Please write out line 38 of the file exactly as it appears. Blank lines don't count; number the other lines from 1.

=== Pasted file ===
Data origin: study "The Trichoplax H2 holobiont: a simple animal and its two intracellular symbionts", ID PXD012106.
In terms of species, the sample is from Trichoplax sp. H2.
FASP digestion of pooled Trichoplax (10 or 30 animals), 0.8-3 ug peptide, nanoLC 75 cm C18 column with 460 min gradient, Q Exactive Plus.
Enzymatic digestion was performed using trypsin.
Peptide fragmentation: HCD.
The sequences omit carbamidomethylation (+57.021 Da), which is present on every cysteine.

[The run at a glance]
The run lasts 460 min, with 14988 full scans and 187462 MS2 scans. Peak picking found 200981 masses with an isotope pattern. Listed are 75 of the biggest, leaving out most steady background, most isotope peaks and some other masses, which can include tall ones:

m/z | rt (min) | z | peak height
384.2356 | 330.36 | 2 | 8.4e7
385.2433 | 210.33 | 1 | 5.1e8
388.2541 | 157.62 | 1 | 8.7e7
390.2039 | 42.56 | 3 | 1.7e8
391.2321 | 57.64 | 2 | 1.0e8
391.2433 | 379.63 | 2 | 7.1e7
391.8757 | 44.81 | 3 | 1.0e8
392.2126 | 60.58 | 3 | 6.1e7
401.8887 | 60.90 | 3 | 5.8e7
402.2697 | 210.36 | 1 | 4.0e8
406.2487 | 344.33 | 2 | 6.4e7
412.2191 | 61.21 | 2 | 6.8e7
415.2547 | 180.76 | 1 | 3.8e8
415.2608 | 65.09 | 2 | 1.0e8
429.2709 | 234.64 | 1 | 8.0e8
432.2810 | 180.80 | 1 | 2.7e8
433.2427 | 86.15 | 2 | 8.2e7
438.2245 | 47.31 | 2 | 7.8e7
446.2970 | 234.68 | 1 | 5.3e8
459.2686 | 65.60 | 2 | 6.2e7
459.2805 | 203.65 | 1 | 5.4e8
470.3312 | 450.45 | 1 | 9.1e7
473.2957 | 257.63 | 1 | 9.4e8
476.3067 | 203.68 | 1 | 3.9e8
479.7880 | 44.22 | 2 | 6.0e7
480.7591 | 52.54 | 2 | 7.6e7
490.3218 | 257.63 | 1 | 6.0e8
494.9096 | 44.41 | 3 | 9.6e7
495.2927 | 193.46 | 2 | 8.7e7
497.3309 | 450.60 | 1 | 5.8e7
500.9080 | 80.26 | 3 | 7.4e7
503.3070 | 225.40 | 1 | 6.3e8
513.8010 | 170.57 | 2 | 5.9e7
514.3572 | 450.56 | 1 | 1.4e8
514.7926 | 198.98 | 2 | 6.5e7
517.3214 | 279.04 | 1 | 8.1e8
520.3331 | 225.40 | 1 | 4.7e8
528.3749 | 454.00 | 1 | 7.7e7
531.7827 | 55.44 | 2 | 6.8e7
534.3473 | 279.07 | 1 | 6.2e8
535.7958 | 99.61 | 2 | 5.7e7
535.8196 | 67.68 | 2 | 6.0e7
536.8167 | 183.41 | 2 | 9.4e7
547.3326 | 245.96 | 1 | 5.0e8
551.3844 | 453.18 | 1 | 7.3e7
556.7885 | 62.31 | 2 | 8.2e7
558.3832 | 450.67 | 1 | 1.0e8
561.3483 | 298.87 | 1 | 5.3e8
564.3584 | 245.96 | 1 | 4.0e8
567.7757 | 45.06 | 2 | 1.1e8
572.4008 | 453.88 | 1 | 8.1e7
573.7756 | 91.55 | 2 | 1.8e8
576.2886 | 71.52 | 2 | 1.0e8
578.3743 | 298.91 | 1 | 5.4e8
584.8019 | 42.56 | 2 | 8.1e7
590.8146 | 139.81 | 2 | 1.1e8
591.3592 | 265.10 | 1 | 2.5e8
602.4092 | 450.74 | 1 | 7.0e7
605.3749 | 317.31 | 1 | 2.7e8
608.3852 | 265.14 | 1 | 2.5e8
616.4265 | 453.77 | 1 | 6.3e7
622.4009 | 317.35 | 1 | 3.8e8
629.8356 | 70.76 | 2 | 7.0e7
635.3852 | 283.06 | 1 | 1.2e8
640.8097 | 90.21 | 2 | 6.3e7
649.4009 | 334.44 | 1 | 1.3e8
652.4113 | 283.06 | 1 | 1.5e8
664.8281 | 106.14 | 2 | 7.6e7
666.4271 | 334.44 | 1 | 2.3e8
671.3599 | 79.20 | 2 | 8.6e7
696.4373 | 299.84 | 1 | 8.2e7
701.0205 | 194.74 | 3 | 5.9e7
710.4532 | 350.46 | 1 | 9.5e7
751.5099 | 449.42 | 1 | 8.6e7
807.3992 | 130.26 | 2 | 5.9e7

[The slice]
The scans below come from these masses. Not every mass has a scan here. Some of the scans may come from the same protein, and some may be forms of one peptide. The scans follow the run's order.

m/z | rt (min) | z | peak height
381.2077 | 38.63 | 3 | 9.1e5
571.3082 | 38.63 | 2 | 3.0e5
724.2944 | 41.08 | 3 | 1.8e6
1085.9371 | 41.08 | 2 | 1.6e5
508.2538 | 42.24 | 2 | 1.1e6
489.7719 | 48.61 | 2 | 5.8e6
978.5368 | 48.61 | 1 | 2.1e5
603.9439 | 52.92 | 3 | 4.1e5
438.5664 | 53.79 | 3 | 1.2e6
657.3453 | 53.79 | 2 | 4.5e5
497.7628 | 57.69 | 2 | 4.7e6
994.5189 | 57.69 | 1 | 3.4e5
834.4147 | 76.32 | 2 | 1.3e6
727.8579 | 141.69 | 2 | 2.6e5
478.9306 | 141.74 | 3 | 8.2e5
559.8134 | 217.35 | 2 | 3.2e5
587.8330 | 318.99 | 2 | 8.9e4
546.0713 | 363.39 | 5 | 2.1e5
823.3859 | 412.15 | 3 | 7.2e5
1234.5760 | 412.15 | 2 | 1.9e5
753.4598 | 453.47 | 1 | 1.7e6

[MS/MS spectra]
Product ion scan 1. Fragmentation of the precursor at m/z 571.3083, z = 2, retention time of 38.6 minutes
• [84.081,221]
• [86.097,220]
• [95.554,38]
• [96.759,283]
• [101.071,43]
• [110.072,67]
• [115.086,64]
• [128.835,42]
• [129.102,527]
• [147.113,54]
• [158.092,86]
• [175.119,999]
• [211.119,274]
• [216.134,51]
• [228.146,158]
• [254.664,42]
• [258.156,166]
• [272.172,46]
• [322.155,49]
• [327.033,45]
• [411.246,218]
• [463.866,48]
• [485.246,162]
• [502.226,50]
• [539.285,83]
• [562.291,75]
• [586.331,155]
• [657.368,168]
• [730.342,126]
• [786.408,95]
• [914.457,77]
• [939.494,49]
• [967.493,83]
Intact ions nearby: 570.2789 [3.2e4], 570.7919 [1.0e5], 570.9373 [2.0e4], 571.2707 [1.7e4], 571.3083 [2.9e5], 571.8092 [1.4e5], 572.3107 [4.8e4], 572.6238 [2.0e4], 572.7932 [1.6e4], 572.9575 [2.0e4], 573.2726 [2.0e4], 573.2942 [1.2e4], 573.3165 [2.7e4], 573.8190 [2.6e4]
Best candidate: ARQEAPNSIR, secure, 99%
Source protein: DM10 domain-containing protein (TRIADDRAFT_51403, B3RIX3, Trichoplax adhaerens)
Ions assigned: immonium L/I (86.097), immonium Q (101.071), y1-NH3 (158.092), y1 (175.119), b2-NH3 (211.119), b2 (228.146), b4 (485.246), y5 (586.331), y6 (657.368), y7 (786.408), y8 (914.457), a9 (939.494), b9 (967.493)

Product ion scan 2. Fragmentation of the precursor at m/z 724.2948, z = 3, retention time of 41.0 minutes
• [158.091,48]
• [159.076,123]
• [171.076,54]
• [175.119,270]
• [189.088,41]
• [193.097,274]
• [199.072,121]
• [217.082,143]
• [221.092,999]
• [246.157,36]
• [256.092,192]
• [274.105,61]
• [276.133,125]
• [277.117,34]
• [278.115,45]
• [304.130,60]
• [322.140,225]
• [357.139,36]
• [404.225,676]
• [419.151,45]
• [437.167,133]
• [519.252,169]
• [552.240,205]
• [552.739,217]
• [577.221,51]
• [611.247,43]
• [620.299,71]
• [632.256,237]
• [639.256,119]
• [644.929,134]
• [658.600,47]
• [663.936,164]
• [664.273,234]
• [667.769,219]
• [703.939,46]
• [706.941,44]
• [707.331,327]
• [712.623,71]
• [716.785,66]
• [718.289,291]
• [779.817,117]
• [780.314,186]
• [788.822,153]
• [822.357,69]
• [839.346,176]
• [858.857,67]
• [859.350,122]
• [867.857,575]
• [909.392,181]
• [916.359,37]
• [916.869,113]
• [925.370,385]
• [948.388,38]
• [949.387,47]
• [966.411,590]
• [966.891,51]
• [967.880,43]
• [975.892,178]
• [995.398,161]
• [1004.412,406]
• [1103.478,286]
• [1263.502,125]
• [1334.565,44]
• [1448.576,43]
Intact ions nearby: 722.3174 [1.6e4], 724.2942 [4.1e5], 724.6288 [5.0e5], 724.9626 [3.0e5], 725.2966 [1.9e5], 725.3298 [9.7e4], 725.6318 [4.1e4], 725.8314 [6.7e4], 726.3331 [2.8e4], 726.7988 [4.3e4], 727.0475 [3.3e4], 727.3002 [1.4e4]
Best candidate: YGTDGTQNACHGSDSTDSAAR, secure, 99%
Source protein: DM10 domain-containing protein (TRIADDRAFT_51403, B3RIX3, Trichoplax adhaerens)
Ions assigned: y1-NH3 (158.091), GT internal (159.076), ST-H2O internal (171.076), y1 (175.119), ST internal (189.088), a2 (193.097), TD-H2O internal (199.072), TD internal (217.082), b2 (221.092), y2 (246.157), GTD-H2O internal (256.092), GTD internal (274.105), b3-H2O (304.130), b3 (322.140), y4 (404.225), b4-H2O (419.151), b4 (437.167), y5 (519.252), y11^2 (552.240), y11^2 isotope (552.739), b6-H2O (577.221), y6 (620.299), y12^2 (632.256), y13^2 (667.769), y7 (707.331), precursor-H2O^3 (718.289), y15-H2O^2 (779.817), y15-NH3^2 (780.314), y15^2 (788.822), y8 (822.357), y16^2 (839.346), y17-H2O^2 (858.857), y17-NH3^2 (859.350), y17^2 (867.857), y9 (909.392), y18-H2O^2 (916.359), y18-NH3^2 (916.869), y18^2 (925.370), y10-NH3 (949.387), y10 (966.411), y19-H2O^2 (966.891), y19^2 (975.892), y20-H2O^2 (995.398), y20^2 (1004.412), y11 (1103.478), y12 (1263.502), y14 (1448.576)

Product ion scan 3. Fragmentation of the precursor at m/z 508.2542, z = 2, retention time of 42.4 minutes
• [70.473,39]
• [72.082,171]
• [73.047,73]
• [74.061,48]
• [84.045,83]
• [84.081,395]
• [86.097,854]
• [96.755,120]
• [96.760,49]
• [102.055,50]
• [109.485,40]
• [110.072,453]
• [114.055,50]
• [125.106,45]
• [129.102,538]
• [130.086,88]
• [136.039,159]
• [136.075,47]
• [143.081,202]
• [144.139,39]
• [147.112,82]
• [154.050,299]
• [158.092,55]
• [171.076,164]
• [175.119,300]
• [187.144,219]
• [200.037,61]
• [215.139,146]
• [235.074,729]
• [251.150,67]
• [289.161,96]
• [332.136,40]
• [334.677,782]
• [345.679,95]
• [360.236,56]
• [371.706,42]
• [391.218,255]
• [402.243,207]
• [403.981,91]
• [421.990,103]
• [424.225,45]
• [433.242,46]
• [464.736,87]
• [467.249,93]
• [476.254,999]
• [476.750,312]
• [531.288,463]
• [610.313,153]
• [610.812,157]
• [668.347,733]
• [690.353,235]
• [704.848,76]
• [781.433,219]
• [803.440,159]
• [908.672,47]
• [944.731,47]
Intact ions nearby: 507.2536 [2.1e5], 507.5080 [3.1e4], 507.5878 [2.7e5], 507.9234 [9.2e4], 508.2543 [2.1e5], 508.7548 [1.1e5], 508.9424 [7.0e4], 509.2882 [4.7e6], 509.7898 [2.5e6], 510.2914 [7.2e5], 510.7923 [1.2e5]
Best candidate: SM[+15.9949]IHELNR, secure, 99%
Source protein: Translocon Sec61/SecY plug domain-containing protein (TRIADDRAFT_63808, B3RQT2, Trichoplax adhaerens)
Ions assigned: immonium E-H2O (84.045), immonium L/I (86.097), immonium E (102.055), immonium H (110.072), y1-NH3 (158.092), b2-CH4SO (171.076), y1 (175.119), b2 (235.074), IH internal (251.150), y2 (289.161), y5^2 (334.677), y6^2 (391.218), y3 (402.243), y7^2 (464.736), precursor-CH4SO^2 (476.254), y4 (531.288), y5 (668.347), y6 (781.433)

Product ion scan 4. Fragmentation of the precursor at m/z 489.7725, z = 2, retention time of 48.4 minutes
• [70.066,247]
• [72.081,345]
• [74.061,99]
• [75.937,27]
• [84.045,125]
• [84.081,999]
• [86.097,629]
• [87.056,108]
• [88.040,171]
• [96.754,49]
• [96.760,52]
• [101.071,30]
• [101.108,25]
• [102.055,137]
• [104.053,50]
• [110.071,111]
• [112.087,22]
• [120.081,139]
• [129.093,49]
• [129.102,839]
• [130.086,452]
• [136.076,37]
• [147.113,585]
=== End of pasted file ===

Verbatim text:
495.2927 | 193.46 | 2 | 8.7e7